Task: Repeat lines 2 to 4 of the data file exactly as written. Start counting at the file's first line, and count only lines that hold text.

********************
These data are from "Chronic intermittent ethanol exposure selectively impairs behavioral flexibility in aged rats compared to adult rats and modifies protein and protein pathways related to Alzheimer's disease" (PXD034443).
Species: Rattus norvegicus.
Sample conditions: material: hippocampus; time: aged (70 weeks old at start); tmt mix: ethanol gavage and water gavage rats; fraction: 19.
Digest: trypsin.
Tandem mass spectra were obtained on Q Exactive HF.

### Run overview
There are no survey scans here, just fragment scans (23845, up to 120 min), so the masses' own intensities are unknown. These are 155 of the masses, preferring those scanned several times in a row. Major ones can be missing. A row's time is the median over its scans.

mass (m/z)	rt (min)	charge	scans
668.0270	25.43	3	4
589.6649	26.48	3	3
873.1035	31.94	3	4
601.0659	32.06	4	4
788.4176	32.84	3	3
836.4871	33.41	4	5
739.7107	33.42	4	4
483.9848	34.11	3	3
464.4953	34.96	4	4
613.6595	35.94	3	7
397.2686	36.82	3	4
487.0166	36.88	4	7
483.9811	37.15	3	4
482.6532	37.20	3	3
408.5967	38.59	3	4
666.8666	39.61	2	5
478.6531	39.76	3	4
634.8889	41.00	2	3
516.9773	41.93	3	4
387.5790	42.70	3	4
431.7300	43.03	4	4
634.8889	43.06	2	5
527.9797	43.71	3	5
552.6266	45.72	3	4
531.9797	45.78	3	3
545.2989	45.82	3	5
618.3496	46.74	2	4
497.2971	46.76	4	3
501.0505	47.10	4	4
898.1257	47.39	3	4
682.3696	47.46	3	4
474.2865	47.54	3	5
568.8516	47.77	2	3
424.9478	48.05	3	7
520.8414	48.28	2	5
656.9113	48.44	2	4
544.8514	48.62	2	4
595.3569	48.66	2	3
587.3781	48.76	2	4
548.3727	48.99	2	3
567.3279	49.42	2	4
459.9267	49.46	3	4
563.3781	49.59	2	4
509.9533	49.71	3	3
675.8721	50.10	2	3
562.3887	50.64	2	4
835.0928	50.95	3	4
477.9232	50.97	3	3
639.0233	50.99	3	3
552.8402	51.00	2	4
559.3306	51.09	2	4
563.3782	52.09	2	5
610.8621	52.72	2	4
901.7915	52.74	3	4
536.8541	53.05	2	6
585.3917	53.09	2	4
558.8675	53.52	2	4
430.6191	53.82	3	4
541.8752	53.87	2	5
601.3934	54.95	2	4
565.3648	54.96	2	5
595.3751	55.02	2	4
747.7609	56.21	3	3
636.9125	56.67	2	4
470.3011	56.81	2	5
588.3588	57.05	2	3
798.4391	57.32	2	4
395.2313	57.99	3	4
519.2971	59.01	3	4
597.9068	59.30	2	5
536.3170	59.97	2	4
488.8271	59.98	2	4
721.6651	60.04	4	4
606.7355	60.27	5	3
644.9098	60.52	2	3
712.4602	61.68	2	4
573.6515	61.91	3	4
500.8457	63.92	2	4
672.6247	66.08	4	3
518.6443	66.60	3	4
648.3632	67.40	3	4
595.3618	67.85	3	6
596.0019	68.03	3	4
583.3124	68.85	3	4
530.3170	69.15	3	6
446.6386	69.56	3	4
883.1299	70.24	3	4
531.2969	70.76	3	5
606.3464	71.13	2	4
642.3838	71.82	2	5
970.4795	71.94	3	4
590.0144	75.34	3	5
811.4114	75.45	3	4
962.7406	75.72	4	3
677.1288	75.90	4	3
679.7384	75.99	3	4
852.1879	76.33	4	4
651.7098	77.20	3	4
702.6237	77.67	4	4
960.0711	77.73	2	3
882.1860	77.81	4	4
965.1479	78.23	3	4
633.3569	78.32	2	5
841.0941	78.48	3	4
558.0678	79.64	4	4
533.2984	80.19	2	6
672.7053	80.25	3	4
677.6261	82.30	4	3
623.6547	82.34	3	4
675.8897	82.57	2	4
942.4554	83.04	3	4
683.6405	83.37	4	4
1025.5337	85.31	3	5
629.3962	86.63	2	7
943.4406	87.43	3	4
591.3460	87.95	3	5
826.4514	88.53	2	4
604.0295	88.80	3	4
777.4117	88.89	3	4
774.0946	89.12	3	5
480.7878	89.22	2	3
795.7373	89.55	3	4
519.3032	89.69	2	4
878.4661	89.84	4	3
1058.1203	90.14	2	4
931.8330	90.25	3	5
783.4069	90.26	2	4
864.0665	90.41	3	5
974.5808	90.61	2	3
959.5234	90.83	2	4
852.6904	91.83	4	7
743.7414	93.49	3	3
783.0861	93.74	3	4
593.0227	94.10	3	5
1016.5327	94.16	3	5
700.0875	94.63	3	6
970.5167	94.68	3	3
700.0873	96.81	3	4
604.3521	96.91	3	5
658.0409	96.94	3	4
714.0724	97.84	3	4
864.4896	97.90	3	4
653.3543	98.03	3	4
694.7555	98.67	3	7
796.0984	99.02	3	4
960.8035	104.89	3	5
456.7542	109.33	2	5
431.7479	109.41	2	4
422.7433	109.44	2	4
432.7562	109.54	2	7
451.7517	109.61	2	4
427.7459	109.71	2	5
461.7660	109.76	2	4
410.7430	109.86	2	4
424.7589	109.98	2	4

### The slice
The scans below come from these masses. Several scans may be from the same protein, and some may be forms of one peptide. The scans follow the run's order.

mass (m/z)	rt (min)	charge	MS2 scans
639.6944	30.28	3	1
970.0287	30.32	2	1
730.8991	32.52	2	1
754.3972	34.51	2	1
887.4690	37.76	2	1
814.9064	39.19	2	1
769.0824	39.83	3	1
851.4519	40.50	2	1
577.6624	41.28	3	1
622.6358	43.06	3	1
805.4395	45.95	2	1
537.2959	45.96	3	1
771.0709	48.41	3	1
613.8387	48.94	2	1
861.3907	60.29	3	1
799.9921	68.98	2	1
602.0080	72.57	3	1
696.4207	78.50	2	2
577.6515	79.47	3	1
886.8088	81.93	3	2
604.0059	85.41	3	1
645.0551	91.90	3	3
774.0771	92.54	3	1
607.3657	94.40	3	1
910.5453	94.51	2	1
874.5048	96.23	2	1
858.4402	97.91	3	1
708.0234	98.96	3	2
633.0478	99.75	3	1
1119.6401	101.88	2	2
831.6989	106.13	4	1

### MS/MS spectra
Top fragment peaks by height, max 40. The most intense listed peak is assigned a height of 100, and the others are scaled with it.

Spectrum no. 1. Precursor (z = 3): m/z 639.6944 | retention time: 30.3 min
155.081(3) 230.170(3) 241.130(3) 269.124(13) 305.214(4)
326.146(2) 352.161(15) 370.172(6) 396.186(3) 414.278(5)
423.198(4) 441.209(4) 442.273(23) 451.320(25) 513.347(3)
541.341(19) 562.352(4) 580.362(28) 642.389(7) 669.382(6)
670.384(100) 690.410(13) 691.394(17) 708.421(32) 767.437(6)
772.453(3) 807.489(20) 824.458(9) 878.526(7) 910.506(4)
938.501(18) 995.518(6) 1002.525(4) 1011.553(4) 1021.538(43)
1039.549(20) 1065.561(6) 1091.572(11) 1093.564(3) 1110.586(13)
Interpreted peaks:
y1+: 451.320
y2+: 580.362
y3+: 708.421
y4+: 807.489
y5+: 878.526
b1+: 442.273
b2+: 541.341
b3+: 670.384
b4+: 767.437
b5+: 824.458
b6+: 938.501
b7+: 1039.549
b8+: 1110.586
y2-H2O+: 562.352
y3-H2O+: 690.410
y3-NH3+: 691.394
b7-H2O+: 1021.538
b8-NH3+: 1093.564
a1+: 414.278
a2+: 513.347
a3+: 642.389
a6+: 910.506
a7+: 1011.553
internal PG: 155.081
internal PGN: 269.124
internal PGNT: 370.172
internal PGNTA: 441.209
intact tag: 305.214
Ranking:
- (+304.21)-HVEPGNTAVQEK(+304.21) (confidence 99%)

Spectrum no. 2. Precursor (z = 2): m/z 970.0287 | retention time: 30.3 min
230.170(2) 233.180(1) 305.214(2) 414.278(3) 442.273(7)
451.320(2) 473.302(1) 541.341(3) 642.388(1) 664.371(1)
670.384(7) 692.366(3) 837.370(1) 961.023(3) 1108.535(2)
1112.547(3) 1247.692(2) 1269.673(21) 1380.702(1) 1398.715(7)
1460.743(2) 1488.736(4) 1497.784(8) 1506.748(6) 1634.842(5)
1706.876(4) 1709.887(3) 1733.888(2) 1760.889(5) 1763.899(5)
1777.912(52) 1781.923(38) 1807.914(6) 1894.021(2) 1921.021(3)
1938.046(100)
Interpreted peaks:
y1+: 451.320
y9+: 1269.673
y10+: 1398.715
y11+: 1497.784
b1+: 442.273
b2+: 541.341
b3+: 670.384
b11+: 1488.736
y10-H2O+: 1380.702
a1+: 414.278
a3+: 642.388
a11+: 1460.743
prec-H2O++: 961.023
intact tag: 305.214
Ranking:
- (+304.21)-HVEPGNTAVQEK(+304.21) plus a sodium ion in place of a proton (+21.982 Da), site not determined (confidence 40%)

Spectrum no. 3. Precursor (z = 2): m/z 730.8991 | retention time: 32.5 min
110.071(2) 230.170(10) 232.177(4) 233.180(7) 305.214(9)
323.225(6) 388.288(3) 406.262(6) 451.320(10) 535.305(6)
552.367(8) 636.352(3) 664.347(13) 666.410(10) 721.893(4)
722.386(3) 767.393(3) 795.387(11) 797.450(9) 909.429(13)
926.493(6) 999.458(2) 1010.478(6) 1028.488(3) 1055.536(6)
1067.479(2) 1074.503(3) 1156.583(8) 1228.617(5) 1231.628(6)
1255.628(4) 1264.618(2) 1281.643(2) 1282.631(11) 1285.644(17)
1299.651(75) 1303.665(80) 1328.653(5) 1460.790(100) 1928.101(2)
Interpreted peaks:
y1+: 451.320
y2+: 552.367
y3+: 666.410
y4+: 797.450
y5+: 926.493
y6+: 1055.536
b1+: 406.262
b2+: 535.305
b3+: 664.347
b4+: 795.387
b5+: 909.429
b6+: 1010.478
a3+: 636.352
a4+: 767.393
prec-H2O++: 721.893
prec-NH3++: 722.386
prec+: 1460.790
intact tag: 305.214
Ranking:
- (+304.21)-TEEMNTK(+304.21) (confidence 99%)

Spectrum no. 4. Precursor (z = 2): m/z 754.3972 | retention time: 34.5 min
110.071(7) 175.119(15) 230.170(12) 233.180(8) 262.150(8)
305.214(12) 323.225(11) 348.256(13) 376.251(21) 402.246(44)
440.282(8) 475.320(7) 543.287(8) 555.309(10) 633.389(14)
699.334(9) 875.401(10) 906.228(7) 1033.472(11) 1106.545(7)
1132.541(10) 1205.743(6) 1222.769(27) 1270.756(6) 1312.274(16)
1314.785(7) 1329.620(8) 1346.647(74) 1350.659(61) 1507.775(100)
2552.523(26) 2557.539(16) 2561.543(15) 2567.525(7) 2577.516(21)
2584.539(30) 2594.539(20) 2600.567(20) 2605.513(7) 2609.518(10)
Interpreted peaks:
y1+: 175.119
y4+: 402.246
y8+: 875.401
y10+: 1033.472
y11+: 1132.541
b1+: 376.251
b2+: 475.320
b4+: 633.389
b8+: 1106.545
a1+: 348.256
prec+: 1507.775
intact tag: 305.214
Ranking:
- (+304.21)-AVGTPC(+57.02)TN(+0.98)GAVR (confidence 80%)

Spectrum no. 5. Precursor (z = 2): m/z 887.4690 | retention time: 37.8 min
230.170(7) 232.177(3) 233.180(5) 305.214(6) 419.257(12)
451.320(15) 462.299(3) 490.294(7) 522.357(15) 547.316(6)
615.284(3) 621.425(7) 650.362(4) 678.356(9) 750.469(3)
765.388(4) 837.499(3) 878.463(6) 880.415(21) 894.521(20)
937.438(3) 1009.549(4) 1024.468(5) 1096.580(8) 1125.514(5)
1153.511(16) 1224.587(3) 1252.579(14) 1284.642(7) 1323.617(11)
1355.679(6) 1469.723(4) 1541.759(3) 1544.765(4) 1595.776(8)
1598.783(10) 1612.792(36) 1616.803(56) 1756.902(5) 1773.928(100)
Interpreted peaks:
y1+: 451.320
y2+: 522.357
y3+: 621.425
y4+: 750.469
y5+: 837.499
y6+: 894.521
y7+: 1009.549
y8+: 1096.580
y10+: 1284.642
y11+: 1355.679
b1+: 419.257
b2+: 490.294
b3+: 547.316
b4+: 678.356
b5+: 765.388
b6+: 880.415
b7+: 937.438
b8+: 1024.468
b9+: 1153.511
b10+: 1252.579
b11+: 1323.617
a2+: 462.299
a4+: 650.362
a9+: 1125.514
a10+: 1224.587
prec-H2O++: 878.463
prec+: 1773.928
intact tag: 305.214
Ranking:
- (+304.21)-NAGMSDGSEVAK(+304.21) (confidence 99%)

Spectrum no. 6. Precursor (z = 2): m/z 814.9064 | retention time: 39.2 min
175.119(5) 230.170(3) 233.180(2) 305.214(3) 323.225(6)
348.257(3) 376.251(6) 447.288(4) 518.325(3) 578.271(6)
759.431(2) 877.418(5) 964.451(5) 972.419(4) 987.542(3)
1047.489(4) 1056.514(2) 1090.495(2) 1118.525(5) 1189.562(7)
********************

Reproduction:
Species: Rattus norvegicus.
Sample conditions: material: hippocampus; time: aged (70 weeks old at start); tmt mix: ethanol gavage and water gavage rats; fraction: 19.
Digest: trypsin.